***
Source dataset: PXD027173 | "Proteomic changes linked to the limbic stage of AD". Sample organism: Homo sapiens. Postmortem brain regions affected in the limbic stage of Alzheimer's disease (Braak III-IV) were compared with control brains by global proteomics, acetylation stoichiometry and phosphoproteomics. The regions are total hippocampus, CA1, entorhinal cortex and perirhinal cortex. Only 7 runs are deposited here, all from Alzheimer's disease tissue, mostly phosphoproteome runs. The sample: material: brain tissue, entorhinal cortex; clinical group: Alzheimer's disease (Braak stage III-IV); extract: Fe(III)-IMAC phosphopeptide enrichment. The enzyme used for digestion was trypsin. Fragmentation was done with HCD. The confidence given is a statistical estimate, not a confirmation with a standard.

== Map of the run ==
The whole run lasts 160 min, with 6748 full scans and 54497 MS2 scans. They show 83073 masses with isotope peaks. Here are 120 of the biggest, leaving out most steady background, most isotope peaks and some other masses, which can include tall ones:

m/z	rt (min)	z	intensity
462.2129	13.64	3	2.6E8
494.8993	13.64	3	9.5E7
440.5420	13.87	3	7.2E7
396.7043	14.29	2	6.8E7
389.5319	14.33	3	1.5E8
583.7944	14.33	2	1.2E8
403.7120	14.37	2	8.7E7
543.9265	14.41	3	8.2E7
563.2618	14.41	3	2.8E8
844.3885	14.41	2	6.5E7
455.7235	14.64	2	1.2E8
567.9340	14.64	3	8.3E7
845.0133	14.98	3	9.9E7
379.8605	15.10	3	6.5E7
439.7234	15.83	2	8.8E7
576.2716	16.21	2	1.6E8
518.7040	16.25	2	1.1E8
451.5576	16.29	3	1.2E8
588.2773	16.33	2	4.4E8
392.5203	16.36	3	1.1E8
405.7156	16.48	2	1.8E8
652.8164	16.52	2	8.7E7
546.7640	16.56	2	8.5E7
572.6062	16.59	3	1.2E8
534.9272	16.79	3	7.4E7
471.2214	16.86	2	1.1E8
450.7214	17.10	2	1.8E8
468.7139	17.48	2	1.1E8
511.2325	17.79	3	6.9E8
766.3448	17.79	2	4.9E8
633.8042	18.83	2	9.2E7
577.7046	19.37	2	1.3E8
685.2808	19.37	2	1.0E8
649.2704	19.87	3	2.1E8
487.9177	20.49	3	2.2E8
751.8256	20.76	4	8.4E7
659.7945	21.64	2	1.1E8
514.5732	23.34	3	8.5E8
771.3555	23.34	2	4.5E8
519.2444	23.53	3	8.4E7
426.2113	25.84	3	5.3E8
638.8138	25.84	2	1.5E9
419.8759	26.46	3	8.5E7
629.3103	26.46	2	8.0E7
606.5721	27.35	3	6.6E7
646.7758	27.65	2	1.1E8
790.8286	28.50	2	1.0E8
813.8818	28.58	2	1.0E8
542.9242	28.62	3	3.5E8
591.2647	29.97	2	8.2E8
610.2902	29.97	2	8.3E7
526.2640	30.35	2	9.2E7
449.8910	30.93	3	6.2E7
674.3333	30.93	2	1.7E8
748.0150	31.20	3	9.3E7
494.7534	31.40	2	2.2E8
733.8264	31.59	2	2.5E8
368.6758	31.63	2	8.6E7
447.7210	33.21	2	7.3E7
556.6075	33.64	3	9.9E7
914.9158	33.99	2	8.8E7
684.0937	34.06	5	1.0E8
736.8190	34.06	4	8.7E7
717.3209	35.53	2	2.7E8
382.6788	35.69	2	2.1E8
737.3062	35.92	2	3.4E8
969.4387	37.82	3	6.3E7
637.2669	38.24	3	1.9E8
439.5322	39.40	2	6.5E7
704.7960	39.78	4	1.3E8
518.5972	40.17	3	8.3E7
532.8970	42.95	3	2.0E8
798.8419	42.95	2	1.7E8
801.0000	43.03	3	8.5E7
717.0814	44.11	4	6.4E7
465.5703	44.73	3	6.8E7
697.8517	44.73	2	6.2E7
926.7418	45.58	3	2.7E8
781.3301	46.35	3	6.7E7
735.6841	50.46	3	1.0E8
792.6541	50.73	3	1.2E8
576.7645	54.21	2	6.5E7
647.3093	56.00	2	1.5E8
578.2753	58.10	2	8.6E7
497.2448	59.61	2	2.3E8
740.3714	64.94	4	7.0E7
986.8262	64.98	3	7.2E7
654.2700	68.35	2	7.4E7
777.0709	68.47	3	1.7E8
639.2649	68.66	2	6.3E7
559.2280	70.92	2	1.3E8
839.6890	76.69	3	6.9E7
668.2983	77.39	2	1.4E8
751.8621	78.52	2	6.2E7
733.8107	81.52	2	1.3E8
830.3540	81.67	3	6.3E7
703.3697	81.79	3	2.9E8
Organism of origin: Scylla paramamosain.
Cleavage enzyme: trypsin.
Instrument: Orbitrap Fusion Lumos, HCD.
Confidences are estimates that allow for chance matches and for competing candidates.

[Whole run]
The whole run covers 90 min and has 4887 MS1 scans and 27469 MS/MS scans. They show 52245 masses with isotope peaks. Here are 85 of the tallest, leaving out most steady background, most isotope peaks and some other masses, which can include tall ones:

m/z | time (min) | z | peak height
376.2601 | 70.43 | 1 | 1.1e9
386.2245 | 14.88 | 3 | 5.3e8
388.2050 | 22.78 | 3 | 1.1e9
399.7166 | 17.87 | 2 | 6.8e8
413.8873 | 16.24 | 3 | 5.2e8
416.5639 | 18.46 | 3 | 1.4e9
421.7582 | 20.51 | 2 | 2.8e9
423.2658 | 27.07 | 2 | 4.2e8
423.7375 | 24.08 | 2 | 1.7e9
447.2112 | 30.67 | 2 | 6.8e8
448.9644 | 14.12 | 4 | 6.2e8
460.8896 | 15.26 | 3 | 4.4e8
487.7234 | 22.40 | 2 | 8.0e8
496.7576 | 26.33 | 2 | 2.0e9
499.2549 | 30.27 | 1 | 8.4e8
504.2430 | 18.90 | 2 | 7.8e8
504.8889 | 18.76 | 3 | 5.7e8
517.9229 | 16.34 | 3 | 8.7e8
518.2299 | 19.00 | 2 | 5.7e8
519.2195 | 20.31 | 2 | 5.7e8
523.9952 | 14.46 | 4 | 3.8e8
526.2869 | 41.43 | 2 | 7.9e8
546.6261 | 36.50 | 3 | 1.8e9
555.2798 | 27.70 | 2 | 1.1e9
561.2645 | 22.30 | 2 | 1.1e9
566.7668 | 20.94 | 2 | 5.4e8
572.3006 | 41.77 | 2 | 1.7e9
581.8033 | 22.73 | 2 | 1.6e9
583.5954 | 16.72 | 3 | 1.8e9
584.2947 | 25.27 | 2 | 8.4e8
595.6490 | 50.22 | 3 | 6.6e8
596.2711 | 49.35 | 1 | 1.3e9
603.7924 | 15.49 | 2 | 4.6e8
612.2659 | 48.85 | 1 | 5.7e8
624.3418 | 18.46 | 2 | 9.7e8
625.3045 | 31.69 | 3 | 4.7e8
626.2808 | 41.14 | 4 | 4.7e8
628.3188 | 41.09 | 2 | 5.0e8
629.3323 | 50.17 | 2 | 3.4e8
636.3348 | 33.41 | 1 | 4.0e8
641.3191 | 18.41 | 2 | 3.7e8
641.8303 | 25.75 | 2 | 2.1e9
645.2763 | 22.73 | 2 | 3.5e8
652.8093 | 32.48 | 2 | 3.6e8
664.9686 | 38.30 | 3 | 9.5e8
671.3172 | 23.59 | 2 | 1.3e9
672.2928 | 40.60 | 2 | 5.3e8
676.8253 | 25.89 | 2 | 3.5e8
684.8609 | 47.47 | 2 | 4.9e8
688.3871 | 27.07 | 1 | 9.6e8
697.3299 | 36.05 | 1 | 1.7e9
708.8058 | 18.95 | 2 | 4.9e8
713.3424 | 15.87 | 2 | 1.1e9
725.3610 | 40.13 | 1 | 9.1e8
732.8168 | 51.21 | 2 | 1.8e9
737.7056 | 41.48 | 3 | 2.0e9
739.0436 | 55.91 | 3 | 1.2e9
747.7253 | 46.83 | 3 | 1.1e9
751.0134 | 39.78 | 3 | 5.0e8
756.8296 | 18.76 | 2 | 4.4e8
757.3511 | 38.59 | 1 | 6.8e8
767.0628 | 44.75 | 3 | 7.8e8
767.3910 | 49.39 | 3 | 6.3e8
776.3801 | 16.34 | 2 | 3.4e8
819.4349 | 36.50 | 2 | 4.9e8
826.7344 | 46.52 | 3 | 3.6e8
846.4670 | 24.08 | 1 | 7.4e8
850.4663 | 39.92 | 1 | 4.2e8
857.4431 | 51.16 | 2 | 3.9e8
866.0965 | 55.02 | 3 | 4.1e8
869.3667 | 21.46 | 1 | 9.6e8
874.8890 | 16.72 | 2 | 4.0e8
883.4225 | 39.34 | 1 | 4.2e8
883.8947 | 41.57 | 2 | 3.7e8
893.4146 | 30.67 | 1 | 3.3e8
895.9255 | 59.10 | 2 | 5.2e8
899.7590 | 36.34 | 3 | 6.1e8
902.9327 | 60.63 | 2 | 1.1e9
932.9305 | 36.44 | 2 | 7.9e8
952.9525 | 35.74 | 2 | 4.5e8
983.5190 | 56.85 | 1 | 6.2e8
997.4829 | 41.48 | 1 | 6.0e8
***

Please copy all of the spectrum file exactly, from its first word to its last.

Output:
Source dataset: PXD027173 | "Proteomic changes linked to the limbic stage of AD". Sample organism: Homo sapiens. Postmortem brain regions affected in the limbic stage of Alzheimer's disease (Braak III-IV) were compared with control brains by global proteomics, acetylation stoichiometry and phosphoproteomics. The regions are total hippocampus, CA1, entorhinal cortex and perirhinal cortex. Only 7 runs are deposited here, all from Alzheimer's disease tissue, mostly phosphoproteome runs. The sample: material: brain tissue, entorhinal cortex; clinical group: Alzheimer's disease (Braak stage III-IV); extract: Fe(III)-IMAC phosphopeptide enrichment. The enzyme used for digestion was trypsin. Fragmentation was done with HCD. The confidence given is a statistical estimate, not a confirmation with a standard.

== Map of the run ==
The whole run lasts 160 min, with 6748 full scans and 54497 MS2 scans. They show 83073 masses with isotope peaks. Here are 120 of the biggest, leaving out most steady background, most isotope peaks and some other masses, which can include tall ones:

m/z	rt (min)	z	intensity
462.2129	13.64	3	2.6E8
494.8993	13.64	3	9.5E7
440.5420	13.87	3	7.2E7
396.7043	14.29	2	6.8E7
389.5319	14.33	3	1.5E8
583.7944	14.33	2	1.2E8
403.7120	14.37	2	8.7E7
543.9265	14.41	3	8.2E7
563.2618	14.41	3	2.8E8
844.3885	14.41	2	6.5E7
455.7235	14.64	2	1.2E8
567.9340	14.64	3	8.3E7
845.0133	14.98	3	9.9E7
379.8605	15.10	3	6.5E7
439.7234	15.83	2	8.8E7
576.2716	16.21	2	1.6E8
518.7040	16.25	2	1.1E8
451.5576	16.29	3	1.2E8
588.2773	16.33	2	4.4E8
392.5203	16.36	3	1.1E8
405.7156	16.48	2	1.8E8
652.8164	16.52	2	8.7E7
546.7640	16.56	2	8.5E7
572.6062	16.59	3	1.2E8
534.9272	16.79	3	7.4E7
471.2214	16.86	2	1.1E8
450.7214	17.10	2	1.8E8
468.7139	17.48	2	1.1E8
511.2325	17.79	3	6.9E8
766.3448	17.79	2	4.9E8
633.8042	18.83	2	9.2E7
577.7046	19.37	2	1.3E8
685.2808	19.37	2	1.0E8
649.2704	19.87	3	2.1E8
487.9177	20.49	3	2.2E8
751.8256	20.76	4	8.4E7
659.7945	21.64	2	1.1E8
514.5732	23.34	3	8.5E8
771.3555	23.34	2	4.5E8
519.2444	23.53	3	8.4E7
426.2113	25.84	3	5.3E8
638.8138	25.84	2	1.5E9
419.8759	26.46	3	8.5E7
629.3103	26.46	2	8.0E7
606.5721	27.35	3	6.6E7
646.7758	27.65	2	1.1E8
790.8286	28.50	2	1.0E8
813.8818	28.58	2	1.0E8
542.9242	28.62	3	3.5E8
591.2647	29.97	2	8.2E8
610.2902	29.97	2	8.3E7
526.2640	30.35	2	9.2E7
449.8910	30.93	3	6.2E7
674.3333	30.93	2	1.7E8
748.0150	31.20	3	9.3E7
494.7534	31.40	2	2.2E8
733.8264	31.59	2	2.5E8
368.6758	31.63	2	8.6E7
447.7210	33.21	2	7.3E7
556.6075	33.64	3	9.9E7
914.9158	33.99	2	8.8E7
684.0937	34.06	5	1.0E8
736.8190	34.06	4	8.7E7
717.3209	35.53	2	2.7E8
382.6788	35.69	2	2.1E8
737.3062	35.92	2	3.4E8
969.4387	37.82	3	6.3E7
637.2669	38.24	3	1.9E8
439.5322	39.40	2	6.5E7
704.7960	39.78	4	1.3E8
518.5972	40.17	3	8.3E7
532.8970	42.95	3	2.0E8
798.8419	42.95	2	1.7E8
801.0000	43.03	3	8.5E7
717.0814	44.11	4	6.4E7
465.5703	44.73	3	6.8E7
697.8517	44.73	2	6.2E7
926.7418	45.58	3	2.7E8
781.3301	46.35	3	6.7E7
735.6841	50.46	3	1.0E8
792.6541	50.73	3	1.2E8
576.7645	54.21	2	6.5E7
647.3093	56.00	2	1.5E8
578.2753	58.10	2	8.6E7
497.2448	59.61	2	2.3E8
740.3714	64.94	4	7.0E7
986.8262	64.98	3	7.2E7
654.2700	68.35	2	7.4E7
777.0709	68.47	3	1.7E8
639.2649	68.66	2	6.3E7
559.2280	70.92	2	1.3E8
839.6890	76.69	3	6.9E7
668.2983	77.39	2	1.4E8
751.8621	78.52	2	6.2E7
733.8107	81.52	2	1.3E8
830.3540	81.67	3	6.3E7
703.3697	81.79	3	2.9E8
Organism of origin: Scylla paramamosain.
Cleavage enzyme: trypsin.
Instrument: Orbitrap Fusion Lumos, HCD.
Confidences are estimates that allow for chance matches and for competing candidates.

[Whole run]
The whole run covers 90 min and has 4887 MS1 scans and 27469 MS/MS scans. They show 52245 masses with isotope peaks. Here are 85 of the tallest, leaving out most steady background, most isotope peaks and some other masses, which can include tall ones:

m/z | time (min) | z | peak height
376.2601 | 70.43 | 1 | 1.1e9
386.2245 | 14.88 | 3 | 5.3e8
388.2050 | 22.78 | 3 | 1.1e9
399.7166 | 17.87 | 2 | 6.8e8
413.8873 | 16.24 | 3 | 5.2e8
416.5639 | 18.46 | 3 | 1.4e9
421.7582 | 20.51 | 2 | 2.8e9
423.2658 | 27.07 | 2 | 4.2e8
423.7375 | 24.08 | 2 | 1.7e9
447.2112 | 30.67 | 2 | 6.8e8
448.9644 | 14.12 | 4 | 6.2e8
460.8896 | 15.26 | 3 | 4.4e8
487.7234 | 22.40 | 2 | 8.0e8
496.7576 | 26.33 | 2 | 2.0e9
499.2549 | 30.27 | 1 | 8.4e8
504.2430 | 18.90 | 2 | 7.8e8
504.8889 | 18.76 | 3 | 5.7e8
517.9229 | 16.34 | 3 | 8.7e8
518.2299 | 19.00 | 2 | 5.7e8
519.2195 | 20.31 | 2 | 5.7e8
523.9952 | 14.46 | 4 | 3.8e8
526.2869 | 41.43 | 2 | 7.9e8
546.6261 | 36.50 | 3 | 1.8e9
555.2798 | 27.70 | 2 | 1.1e9
561.2645 | 22.30 | 2 | 1.1e9
566.7668 | 20.94 | 2 | 5.4e8
572.3006 | 41.77 | 2 | 1.7e9
581.8033 | 22.73 | 2 | 1.6e9
583.5954 | 16.72 | 3 | 1.8e9
584.2947 | 25.27 | 2 | 8.4e8
595.6490 | 50.22 | 3 | 6.6e8
596.2711 | 49.35 | 1 | 1.3e9
603.7924 | 15.49 | 2 | 4.6e8
612.2659 | 48.85 | 1 | 5.7e8
624.3418 | 18.46 | 2 | 9.7e8
625.3045 | 31.69 | 3 | 4.7e8
626.2808 | 41.14 | 4 | 4.7e8
628.3188 | 41.09 | 2 | 5.0e8
629.3323 | 50.17 | 2 | 3.4e8
636.3348 | 33.41 | 1 | 4.0e8
641.3191 | 18.41 | 2 | 3.7e8
641.8303 | 25.75 | 2 | 2.1e9
645.2763 | 22.73 | 2 | 3.5e8
652.8093 | 32.48 | 2 | 3.6e8
664.9686 | 38.30 | 3 | 9.5e8
671.3172 | 23.59 | 2 | 1.3e9
672.2928 | 40.60 | 2 | 5.3e8
676.8253 | 25.89 | 2 | 3.5e8
684.8609 | 47.47 | 2 | 4.9e8
688.3871 | 27.07 | 1 | 9.6e8
697.3299 | 36.05 | 1 | 1.7e9
708.8058 | 18.95 | 2 | 4.9e8
713.3424 | 15.87 | 2 | 1.1e9
725.3610 | 40.13 | 1 | 9.1e8
732.8168 | 51.21 | 2 | 1.8e9
737.7056 | 41.48 | 3 | 2.0e9
739.0436 | 55.91 | 3 | 1.2e9
747.7253 | 46.83 | 3 | 1.1e9
751.0134 | 39.78 | 3 | 5.0e8
756.8296 | 18.76 | 2 | 4.4e8
757.3511 | 38.59 | 1 | 6.8e8
767.0628 | 44.75 | 3 | 7.8e8
767.3910 | 49.39 | 3 | 6.3e8
776.3801 | 16.34 | 2 | 3.4e8
819.4349 | 36.50 | 2 | 4.9e8
826.7344 | 46.52 | 3 | 3.6e8
846.4670 | 24.08 | 1 | 7.4e8
850.4663 | 39.92 | 1 | 4.2e8
857.4431 | 51.16 | 2 | 3.9e8
866.0965 | 55.02 | 3 | 4.1e8
869.3667 | 21.46 | 1 | 9.6e8
874.8890 | 16.72 | 2 | 4.0e8
883.4225 | 39.34 | 1 | 4.2e8
883.8947 | 41.57 | 2 | 3.7e8
893.4146 | 30.67 | 1 | 3.3e8
895.9255 | 59.10 | 2 | 5.2e8
899.7590 | 36.34 | 3 | 6.1e8
902.9327 | 60.63 | 2 | 1.1e9
932.9305 | 36.44 | 2 | 7.9e8
952.9525 | 35.74 | 2 | 4.5e8
983.5190 | 56.85 | 1 | 6.2e8
997.4829 | 41.48 | 1 | 6.0e8